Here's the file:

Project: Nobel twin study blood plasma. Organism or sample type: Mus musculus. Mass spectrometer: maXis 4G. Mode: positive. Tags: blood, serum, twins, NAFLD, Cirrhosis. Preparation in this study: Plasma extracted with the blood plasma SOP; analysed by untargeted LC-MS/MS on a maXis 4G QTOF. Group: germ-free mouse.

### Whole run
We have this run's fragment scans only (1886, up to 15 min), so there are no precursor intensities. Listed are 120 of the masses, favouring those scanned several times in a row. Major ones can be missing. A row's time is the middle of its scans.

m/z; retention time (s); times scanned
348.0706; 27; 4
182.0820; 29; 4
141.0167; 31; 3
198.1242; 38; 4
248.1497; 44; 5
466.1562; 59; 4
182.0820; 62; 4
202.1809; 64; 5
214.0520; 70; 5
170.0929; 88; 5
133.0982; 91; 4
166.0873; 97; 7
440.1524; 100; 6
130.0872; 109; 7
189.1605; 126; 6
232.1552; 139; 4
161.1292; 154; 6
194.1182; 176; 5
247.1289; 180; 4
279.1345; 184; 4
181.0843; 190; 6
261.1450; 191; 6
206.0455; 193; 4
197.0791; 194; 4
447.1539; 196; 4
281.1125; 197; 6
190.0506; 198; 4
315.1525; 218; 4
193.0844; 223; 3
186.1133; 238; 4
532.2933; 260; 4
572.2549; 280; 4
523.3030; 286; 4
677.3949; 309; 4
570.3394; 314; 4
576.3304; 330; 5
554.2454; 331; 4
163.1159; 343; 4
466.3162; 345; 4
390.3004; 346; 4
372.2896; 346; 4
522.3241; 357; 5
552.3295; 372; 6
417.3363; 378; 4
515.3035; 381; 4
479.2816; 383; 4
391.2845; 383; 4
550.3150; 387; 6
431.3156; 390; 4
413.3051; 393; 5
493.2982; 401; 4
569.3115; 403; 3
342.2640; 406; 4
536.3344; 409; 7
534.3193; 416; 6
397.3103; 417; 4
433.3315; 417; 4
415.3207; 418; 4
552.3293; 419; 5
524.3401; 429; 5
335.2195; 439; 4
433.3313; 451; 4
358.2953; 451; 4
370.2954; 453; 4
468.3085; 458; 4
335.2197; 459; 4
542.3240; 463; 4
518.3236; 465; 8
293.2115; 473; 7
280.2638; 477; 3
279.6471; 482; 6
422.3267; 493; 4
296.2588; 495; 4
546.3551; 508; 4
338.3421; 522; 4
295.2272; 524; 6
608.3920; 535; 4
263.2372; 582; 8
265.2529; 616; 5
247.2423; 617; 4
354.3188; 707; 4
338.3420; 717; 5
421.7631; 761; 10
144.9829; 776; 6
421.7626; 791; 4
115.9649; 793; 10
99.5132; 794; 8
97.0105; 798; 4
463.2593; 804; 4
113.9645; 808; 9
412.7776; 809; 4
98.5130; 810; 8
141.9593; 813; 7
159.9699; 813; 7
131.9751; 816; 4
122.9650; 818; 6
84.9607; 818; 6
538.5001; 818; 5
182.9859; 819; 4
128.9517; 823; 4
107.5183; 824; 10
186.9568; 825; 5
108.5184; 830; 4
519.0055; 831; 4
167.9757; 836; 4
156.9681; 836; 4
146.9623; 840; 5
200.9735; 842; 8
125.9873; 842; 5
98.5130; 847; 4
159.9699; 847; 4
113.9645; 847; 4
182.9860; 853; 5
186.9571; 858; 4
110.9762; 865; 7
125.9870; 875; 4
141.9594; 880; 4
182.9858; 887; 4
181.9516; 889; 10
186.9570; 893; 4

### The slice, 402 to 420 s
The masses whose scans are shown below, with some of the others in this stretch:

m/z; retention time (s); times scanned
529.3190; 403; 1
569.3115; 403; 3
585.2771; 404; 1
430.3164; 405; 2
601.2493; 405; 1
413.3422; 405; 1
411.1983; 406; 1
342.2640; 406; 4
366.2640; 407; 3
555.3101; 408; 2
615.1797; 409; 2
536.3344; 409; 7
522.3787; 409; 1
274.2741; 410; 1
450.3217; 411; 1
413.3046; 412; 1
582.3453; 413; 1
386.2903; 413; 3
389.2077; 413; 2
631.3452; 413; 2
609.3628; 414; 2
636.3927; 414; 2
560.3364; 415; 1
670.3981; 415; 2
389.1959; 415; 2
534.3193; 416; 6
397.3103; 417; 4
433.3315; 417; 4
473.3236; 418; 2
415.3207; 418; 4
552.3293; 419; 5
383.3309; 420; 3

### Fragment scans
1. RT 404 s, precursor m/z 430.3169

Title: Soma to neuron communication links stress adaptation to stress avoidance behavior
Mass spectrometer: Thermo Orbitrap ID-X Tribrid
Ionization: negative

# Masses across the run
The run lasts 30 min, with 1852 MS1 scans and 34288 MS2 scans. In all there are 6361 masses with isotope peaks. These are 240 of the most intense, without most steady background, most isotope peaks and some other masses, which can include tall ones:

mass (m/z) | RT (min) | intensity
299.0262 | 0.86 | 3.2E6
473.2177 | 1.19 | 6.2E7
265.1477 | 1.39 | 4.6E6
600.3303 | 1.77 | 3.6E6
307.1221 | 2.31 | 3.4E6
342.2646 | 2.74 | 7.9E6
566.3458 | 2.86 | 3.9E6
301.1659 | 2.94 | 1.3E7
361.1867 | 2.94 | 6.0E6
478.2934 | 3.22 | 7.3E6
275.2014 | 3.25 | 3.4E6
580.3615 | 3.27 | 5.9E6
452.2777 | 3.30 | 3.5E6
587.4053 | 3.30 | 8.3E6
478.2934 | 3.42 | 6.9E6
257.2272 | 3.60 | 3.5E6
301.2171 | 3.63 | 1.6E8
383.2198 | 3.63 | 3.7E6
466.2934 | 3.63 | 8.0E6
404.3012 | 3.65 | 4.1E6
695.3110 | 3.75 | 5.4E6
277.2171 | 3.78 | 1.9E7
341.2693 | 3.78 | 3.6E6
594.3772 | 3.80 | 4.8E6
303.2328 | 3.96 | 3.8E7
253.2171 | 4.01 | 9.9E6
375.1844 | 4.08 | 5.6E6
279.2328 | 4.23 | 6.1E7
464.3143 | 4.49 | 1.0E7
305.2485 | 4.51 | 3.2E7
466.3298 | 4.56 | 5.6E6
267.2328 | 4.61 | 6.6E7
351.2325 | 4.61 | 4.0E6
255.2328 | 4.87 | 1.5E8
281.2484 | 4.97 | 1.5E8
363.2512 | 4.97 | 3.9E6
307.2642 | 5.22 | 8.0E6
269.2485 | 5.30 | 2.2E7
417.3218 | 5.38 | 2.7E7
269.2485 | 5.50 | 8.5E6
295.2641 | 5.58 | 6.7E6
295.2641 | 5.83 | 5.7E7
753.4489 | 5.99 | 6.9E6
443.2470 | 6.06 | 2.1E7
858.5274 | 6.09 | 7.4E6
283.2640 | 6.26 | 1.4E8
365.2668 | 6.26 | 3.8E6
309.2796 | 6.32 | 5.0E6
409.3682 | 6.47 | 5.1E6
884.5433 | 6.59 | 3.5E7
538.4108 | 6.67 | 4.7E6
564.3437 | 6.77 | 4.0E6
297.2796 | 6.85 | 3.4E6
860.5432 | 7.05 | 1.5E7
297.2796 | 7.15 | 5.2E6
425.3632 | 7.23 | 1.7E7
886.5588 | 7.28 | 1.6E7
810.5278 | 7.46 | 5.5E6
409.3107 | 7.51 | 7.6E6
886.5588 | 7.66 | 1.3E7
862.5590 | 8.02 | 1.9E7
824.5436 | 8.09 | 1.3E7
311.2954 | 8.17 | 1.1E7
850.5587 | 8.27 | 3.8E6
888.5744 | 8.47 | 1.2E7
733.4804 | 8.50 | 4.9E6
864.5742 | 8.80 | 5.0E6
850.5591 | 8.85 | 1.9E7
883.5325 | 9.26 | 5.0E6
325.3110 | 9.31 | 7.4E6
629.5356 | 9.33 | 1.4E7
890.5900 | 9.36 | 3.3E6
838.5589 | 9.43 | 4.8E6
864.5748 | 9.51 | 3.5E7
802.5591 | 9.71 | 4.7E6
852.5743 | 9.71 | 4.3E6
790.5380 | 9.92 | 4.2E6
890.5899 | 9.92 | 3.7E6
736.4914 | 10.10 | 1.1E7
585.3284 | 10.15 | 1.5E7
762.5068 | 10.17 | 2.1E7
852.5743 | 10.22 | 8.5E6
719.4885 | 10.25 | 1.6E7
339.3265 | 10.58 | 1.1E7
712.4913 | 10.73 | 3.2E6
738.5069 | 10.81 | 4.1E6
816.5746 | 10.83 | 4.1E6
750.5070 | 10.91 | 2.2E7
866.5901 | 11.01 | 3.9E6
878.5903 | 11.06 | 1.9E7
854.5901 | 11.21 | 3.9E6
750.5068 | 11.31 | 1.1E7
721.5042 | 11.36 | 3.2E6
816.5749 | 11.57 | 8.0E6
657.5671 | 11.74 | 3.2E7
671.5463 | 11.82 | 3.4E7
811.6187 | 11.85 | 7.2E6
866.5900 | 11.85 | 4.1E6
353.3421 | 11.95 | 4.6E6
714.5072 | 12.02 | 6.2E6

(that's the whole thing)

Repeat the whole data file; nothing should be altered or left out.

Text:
Project: Nobel twin study blood plasma. Organism or sample type: Mus musculus. Mass spectrometer: maXis 4G. Mode: positive. Tags: blood, serum, twins, NAFLD, Cirrhosis. Preparation in this study: Plasma extracted with the blood plasma SOP; analysed by untargeted LC-MS/MS on a maXis 4G QTOF. Group: germ-free mouse.

### Whole run
We have this run's fragment scans only (1886, up to 15 min), so there are no precursor intensities. Listed are 120 of the masses, favouring those scanned several times in a row. Major ones can be missing. A row's time is the middle of its scans.

m/z; retention time (s); times scanned
348.0706; 27; 4
182.0820; 29; 4
141.0167; 31; 3
198.1242; 38; 4
248.1497; 44; 5
466.1562; 59; 4
182.0820; 62; 4
202.1809; 64; 5
214.0520; 70; 5
170.0929; 88; 5
133.0982; 91; 4
166.0873; 97; 7
440.1524; 100; 6
130.0872; 109; 7
189.1605; 126; 6
232.1552; 139; 4
161.1292; 154; 6
194.1182; 176; 5
247.1289; 180; 4
279.1345; 184; 4
181.0843; 190; 6
261.1450; 191; 6
206.0455; 193; 4
197.0791; 194; 4
447.1539; 196; 4
281.1125; 197; 6
190.0506; 198; 4
315.1525; 218; 4
193.0844; 223; 3
186.1133; 238; 4
532.2933; 260; 4
572.2549; 280; 4
523.3030; 286; 4
677.3949; 309; 4
570.3394; 314; 4
576.3304; 330; 5
554.2454; 331; 4
163.1159; 343; 4
466.3162; 345; 4
390.3004; 346; 4
372.2896; 346; 4
522.3241; 357; 5
552.3295; 372; 6
417.3363; 378; 4
515.3035; 381; 4
479.2816; 383; 4
391.2845; 383; 4
550.3150; 387; 6
431.3156; 390; 4
413.3051; 393; 5
493.2982; 401; 4
569.3115; 403; 3
342.2640; 406; 4
536.3344; 409; 7
534.3193; 416; 6
397.3103; 417; 4
433.3315; 417; 4
415.3207; 418; 4
552.3293; 419; 5
524.3401; 429; 5
335.2195; 439; 4
433.3313; 451; 4
358.2953; 451; 4
370.2954; 453; 4
468.3085; 458; 4
335.2197; 459; 4
542.3240; 463; 4
518.3236; 465; 8
293.2115; 473; 7
280.2638; 477; 3
279.6471; 482; 6
422.3267; 493; 4
296.2588; 495; 4
546.3551; 508; 4
338.3421; 522; 4
295.2272; 524; 6
608.3920; 535; 4
263.2372; 582; 8
265.2529; 616; 5
247.2423; 617; 4
354.3188; 707; 4
338.3420; 717; 5
421.7631; 761; 10
144.9829; 776; 6
421.7626; 791; 4
115.9649; 793; 10
99.5132; 794; 8
97.0105; 798; 4
463.2593; 804; 4
113.9645; 808; 9
412.7776; 809; 4
98.5130; 810; 8
141.9593; 813; 7
159.9699; 813; 7
131.9751; 816; 4
122.9650; 818; 6
84.9607; 818; 6
538.5001; 818; 5
182.9859; 819; 4
128.9517; 823; 4
107.5183; 824; 10
186.9568; 825; 5
108.5184; 830; 4
519.0055; 831; 4
167.9757; 836; 4
156.9681; 836; 4
146.9623; 840; 5
200.9735; 842; 8
125.9873; 842; 5
98.5130; 847; 4
159.9699; 847; 4
113.9645; 847; 4
182.9860; 853; 5
186.9571; 858; 4
110.9762; 865; 7
125.9870; 875; 4
141.9594; 880; 4
182.9858; 887; 4
181.9516; 889; 10
186.9570; 893; 4

### The slice, 402 to 420 s
The masses whose scans are shown below, with some of the others in this stretch:

m/z; retention time (s); times scanned
529.3190; 403; 1
569.3115; 403; 3
585.2771; 404; 1
430.3164; 405; 2
601.2493; 405; 1
413.3422; 405; 1
411.1983; 406; 1
342.2640; 406; 4
366.2640; 407; 3
555.3101; 408; 2
615.1797; 409; 2
536.3344; 409; 7
522.3787; 409; 1
274.2741; 410; 1
450.3217; 411; 1
413.3046; 412; 1
582.3453; 413; 1
386.2903; 413; 3
389.2077; 413; 2
631.3452; 413; 2
609.3628; 414; 2
636.3927; 414; 2
560.3364; 415; 1
670.3981; 415; 2
389.1959; 415; 2
534.3193; 416; 6
397.3103; 417; 4
433.3315; 417; 4
473.3236; 418; 2
415.3207; 418; 4
552.3293; 419; 5
383.3309; 420; 3

### Fragment scans
1. RT 404 s, precursor m/z 430.3169

Title: Soma to neuron communication links stress adaptation to stress avoidance behavior
Mass spectrometer: Thermo Orbitrap ID-X Tribrid
Ionization: negative

# Masses across the run
The run lasts 30 min, with 1852 MS1 scans and 34288 MS2 scans. In all there are 6361 masses with isotope peaks. These are 240 of the most intense, without most steady background, most isotope peaks and some other masses, which can include tall ones:

mass (m/z) | RT (min) | intensity
299.0262 | 0.86 | 3.2E6
473.2177 | 1.19 | 6.2E7
265.1477 | 1.39 | 4.6E6
600.3303 | 1.77 | 3.6E6
307.1221 | 2.31 | 3.4E6
342.2646 | 2.74 | 7.9E6
566.3458 | 2.86 | 3.9E6
301.1659 | 2.94 | 1.3E7
361.1867 | 2.94 | 6.0E6
478.2934 | 3.22 | 7.3E6
275.2014 | 3.25 | 3.4E6
580.3615 | 3.27 | 5.9E6
452.2777 | 3.30 | 3.5E6
587.4053 | 3.30 | 8.3E6
478.2934 | 3.42 | 6.9E6
257.2272 | 3.60 | 3.5E6
301.2171 | 3.63 | 1.6E8
383.2198 | 3.63 | 3.7E6
466.2934 | 3.63 | 8.0E6
404.3012 | 3.65 | 4.1E6
695.3110 | 3.75 | 5.4E6
277.2171 | 3.78 | 1.9E7
341.2693 | 3.78 | 3.6E6
594.3772 | 3.80 | 4.8E6
303.2328 | 3.96 | 3.8E7
253.2171 | 4.01 | 9.9E6
375.1844 | 4.08 | 5.6E6
279.2328 | 4.23 | 6.1E7
464.3143 | 4.49 | 1.0E7
305.2485 | 4.51 | 3.2E7
466.3298 | 4.56 | 5.6E6
267.2328 | 4.61 | 6.6E7
351.2325 | 4.61 | 4.0E6
255.2328 | 4.87 | 1.5E8
281.2484 | 4.97 | 1.5E8
363.2512 | 4.97 | 3.9E6
307.2642 | 5.22 | 8.0E6
269.2485 | 5.30 | 2.2E7
417.3218 | 5.38 | 2.7E7
269.2485 | 5.50 | 8.5E6
295.2641 | 5.58 | 6.7E6
295.2641 | 5.83 | 5.7E7
753.4489 | 5.99 | 6.9E6
443.2470 | 6.06 | 2.1E7
858.5274 | 6.09 | 7.4E6
283.2640 | 6.26 | 1.4E8
365.2668 | 6.26 | 3.8E6
309.2796 | 6.32 | 5.0E6
409.3682 | 6.47 | 5.1E6
884.5433 | 6.59 | 3.5E7
538.4108 | 6.67 | 4.7E6
564.3437 | 6.77 | 4.0E6
297.2796 | 6.85 | 3.4E6
860.5432 | 7.05 | 1.5E7
297.2796 | 7.15 | 5.2E6
425.3632 | 7.23 | 1.7E7
886.5588 | 7.28 | 1.6E7
810.5278 | 7.46 | 5.5E6
409.3107 | 7.51 | 7.6E6
886.5588 | 7.66 | 1.3E7
862.5590 | 8.02 | 1.9E7
824.5436 | 8.09 | 1.3E7
311.2954 | 8.17 | 1.1E7
850.5587 | 8.27 | 3.8E6
888.5744 | 8.47 | 1.2E7
733.4804 | 8.50 | 4.9E6
864.5742 | 8.80 | 5.0E6
850.5591 | 8.85 | 1.9E7
883.5325 | 9.26 | 5.0E6
325.3110 | 9.31 | 7.4E6
629.5356 | 9.33 | 1.4E7
890.5900 | 9.36 | 3.3E6
838.5589 | 9.43 | 4.8E6
864.5748 | 9.51 | 3.5E7
802.5591 | 9.71 | 4.7E6
852.5743 | 9.71 | 4.3E6
790.5380 | 9.92 | 4.2E6
890.5899 | 9.92 | 3.7E6
736.4914 | 10.10 | 1.1E7
585.3284 | 10.15 | 1.5E7
762.5068 | 10.17 | 2.1E7
852.5743 | 10.22 | 8.5E6
719.4885 | 10.25 | 1.6E7
339.3265 | 10.58 | 1.1E7
712.4913 | 10.73 | 3.2E6
738.5069 | 10.81 | 4.1E6
816.5746 | 10.83 | 4.1E6
750.5070 | 10.91 | 2.2E7
866.5901 | 11.01 | 3.9E6
878.5903 | 11.06 | 1.9E7
854.5901 | 11.21 | 3.9E6
750.5068 | 11.31 | 1.1E7
721.5042 | 11.36 | 3.2E6
816.5749 | 11.57 | 8.0E6
657.5671 | 11.74 | 3.2E7
671.5463 | 11.82 | 3.4E7
811.6187 | 11.85 | 7.2E6
866.5900 | 11.85 | 4.1E6
353.3421 | 11.95 | 4.6E6
714.5072 | 12.02 | 6.2E6